The Honor Code as it applies to non-programming assignments is outlined in the Student Handbook.
For programming assignments in Computer Science courses, the honor code is interpreted in very specific ways. When a program is assigned, your instructor will identify it as a "practice," "test," "laboratory," or "team" program. The Honor Code applies differently to each with respect to collaboration or assistance from anyone other than the TAs or instructors:
Practice Programs. These are provided to help you gain an understanding of a topic, and are not graded. Guideline: Help on these programs is unrestricted.
Test Programs. Any assignment designated as a test program is to be treated exactly as a take-home, open-book test. You are allowed to read your textbook, class notes, and any other source approved by your instructor. You may not consult anyone other than your instructor. The instructor encourages the asking of questions, but reserves the right not to answer, just as you would expect during an exam. Guideline: Any work that is not your own is considered a violation of the honor code.
Laboratory Programs. Laboratory programs are expected to be the work of the individual student, designed and coded by him or her alone. Help locating errors is allowed, but a student may only receive help in correcting errors of syntax; help in correcting errors of logic is strictly forbidden. Guideline: Assistance from anyone other than the TAs or instructors in the design or coding of program logic will be considered a violation of the honor code.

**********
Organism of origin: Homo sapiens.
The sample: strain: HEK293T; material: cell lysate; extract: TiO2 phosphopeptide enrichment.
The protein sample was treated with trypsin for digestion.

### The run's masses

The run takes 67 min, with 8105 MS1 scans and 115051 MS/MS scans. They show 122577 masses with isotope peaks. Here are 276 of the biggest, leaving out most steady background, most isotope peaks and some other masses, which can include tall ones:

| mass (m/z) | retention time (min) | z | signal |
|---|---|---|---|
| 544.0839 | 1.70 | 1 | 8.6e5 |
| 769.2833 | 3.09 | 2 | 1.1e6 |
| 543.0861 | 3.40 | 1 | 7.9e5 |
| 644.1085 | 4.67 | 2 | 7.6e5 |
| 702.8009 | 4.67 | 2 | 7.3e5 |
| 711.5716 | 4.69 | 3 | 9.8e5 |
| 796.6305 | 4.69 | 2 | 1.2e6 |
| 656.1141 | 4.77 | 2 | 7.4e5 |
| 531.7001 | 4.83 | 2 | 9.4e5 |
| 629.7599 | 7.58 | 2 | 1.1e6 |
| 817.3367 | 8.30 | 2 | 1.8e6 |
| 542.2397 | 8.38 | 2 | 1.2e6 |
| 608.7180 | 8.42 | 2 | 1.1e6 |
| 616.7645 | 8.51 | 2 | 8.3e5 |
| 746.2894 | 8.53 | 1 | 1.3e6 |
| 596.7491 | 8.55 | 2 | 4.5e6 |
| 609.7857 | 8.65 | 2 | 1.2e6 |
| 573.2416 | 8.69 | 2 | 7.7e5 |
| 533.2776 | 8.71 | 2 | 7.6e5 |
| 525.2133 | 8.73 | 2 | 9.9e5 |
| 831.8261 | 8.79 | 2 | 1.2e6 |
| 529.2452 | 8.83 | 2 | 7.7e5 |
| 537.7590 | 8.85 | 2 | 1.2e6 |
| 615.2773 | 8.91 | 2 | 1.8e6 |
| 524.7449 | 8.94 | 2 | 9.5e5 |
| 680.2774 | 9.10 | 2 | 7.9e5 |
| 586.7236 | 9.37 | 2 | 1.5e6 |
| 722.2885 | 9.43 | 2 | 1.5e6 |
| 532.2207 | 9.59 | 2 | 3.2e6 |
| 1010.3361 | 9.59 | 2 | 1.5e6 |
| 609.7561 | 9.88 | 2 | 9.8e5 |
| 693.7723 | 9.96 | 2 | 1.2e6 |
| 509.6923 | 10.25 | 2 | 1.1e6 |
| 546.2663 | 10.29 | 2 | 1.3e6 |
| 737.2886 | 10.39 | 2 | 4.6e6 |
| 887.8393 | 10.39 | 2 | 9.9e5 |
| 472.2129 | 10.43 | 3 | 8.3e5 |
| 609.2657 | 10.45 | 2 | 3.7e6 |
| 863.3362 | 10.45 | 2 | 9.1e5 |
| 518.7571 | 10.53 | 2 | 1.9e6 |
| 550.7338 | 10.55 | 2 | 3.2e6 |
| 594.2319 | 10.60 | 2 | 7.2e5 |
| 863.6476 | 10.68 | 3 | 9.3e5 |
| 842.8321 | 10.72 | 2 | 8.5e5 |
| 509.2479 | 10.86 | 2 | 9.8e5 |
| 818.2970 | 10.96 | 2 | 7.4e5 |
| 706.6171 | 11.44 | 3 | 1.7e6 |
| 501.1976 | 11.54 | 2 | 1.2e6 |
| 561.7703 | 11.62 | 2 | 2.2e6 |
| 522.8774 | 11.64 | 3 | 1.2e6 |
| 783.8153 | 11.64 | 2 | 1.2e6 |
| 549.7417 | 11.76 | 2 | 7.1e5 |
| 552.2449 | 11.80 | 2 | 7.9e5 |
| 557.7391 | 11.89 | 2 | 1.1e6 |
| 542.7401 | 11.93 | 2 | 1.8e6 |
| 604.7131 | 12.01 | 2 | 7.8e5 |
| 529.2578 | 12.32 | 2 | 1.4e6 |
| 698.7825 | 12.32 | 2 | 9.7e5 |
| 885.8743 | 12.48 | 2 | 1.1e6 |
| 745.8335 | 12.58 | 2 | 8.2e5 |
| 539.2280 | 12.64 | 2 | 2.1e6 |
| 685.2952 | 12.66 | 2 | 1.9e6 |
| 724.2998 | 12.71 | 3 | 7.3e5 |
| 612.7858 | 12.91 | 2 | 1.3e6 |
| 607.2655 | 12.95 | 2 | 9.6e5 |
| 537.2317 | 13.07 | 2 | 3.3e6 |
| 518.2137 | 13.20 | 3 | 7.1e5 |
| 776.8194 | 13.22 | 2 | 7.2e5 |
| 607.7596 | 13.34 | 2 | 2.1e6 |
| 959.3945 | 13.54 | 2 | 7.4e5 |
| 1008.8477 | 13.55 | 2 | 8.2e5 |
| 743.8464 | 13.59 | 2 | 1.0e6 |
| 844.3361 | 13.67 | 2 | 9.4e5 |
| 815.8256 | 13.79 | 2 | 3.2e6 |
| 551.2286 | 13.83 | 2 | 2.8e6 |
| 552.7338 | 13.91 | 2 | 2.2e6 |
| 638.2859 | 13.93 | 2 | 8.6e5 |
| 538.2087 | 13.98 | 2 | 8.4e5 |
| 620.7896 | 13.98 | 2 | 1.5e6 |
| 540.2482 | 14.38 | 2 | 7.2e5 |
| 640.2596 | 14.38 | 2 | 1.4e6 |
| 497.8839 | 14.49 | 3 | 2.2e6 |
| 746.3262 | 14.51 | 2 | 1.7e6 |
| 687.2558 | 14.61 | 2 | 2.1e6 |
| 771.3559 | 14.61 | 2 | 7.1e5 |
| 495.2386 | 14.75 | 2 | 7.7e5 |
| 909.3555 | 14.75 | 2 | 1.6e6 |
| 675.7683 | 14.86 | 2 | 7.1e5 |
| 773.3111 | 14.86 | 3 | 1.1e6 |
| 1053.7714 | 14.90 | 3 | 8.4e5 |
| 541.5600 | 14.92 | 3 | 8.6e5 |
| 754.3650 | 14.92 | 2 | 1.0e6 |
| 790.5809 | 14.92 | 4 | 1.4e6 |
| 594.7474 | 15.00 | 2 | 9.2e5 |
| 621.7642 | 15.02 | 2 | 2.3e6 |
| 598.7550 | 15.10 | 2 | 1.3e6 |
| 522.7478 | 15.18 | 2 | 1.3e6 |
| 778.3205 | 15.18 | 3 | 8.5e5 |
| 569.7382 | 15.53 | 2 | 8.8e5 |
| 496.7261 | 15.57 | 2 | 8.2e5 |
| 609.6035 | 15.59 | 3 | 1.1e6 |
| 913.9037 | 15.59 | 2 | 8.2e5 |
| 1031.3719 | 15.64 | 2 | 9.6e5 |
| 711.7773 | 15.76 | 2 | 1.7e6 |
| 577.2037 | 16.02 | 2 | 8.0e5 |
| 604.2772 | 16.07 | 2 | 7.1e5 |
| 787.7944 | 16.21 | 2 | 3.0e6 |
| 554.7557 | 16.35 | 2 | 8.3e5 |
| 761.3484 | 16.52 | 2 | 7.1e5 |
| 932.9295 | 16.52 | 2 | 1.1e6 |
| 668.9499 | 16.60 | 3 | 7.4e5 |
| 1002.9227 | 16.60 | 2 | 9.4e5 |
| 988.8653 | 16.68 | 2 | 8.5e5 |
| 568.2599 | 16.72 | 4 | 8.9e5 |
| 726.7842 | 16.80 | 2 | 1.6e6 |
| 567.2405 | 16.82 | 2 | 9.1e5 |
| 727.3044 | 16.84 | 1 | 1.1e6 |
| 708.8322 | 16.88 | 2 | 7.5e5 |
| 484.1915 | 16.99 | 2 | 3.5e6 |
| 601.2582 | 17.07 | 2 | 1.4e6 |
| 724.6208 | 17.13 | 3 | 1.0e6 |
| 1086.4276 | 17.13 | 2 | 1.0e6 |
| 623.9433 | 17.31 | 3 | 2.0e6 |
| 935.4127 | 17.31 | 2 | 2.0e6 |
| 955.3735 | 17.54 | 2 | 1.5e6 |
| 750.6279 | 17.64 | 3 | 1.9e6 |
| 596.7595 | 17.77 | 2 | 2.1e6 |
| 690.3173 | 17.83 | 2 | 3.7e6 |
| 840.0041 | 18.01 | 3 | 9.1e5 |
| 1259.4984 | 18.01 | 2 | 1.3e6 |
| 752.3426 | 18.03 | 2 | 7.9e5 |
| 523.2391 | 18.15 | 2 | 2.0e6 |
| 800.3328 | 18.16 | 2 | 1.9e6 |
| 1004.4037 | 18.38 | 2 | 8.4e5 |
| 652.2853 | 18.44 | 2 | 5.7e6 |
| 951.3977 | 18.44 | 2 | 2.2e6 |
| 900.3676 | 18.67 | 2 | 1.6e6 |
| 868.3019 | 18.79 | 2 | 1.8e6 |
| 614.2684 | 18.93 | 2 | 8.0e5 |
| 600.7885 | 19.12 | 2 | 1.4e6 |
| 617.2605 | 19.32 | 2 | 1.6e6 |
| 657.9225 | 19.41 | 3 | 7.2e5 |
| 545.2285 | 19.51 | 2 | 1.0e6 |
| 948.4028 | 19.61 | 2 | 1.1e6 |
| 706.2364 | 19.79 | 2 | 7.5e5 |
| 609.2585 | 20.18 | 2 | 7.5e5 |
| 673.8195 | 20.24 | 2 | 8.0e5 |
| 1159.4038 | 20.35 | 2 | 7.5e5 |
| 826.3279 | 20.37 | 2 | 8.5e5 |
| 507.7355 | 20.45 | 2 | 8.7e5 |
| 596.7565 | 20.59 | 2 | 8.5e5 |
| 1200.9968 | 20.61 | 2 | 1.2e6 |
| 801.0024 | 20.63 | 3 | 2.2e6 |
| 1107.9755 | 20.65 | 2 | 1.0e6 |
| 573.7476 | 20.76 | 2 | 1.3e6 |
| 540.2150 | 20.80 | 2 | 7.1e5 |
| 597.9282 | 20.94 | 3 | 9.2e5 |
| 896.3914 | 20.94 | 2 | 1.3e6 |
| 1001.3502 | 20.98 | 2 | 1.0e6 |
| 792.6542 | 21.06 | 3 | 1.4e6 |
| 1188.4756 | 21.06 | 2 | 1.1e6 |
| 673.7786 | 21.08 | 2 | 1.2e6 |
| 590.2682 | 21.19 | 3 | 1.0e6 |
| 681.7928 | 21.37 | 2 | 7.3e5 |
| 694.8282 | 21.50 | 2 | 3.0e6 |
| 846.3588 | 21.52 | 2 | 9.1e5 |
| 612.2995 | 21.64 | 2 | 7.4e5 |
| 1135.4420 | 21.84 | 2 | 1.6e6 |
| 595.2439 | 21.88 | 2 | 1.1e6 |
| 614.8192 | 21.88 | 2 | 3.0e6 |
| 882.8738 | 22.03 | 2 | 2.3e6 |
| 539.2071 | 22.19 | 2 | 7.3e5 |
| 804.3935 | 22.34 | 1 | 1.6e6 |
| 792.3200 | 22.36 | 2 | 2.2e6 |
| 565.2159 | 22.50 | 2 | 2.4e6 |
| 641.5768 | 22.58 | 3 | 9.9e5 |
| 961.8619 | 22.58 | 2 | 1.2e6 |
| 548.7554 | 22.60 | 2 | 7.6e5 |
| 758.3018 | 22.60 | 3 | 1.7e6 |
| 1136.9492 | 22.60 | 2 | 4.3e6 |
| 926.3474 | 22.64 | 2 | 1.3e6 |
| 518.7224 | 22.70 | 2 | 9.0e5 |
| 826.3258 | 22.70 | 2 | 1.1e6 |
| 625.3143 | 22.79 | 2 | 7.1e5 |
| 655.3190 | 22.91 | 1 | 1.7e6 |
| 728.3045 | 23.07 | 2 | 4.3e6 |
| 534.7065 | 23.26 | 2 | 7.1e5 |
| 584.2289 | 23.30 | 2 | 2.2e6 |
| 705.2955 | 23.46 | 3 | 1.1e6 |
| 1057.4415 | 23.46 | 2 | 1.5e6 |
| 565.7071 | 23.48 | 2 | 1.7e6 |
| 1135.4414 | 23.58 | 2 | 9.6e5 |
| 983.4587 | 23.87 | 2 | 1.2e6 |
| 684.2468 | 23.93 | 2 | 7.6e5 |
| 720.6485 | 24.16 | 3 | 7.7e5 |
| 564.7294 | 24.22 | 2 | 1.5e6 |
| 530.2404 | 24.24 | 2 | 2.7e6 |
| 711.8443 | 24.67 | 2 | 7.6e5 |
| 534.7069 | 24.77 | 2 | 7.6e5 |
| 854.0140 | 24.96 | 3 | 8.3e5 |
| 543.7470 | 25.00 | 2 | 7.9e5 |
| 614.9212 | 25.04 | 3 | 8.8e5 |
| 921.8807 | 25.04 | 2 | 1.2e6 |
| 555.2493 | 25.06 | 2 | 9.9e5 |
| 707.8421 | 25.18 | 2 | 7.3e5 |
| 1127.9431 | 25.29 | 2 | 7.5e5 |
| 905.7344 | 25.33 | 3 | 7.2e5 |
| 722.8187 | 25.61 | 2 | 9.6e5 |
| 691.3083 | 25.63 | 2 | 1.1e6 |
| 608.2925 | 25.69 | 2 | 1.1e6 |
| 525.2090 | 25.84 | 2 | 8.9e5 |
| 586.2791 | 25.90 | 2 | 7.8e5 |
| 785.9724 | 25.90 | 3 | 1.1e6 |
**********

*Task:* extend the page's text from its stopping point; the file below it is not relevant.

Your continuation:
Team Programs. Team programs are laboratory or test programs to be worked on in teams of two or more students. You are allowed to discuss team programs with your partners, but work with others is otherwise restricted by the appropriate rules above. Guideline: Any work that is not the work of your team is considered a violation of the honor code.
If you do not understand how the honor code applies to a particular assignment, consult your instructor.
Students should be aware of the Computer Ethics outlined in the Student Handbook. Violations (including uninvited access to private information and malicious tampering or theft of computer equipment or software) are subject to disciplinary action.
Guideline: To protect your work dispose of printouts and diskettes carefully, and avoid leaving your programs on hard disks in labs and other public storage areas.
The Department of Computer Science takes the Honor Code seriously. Violations are easy to identify and will be dealt with promptly.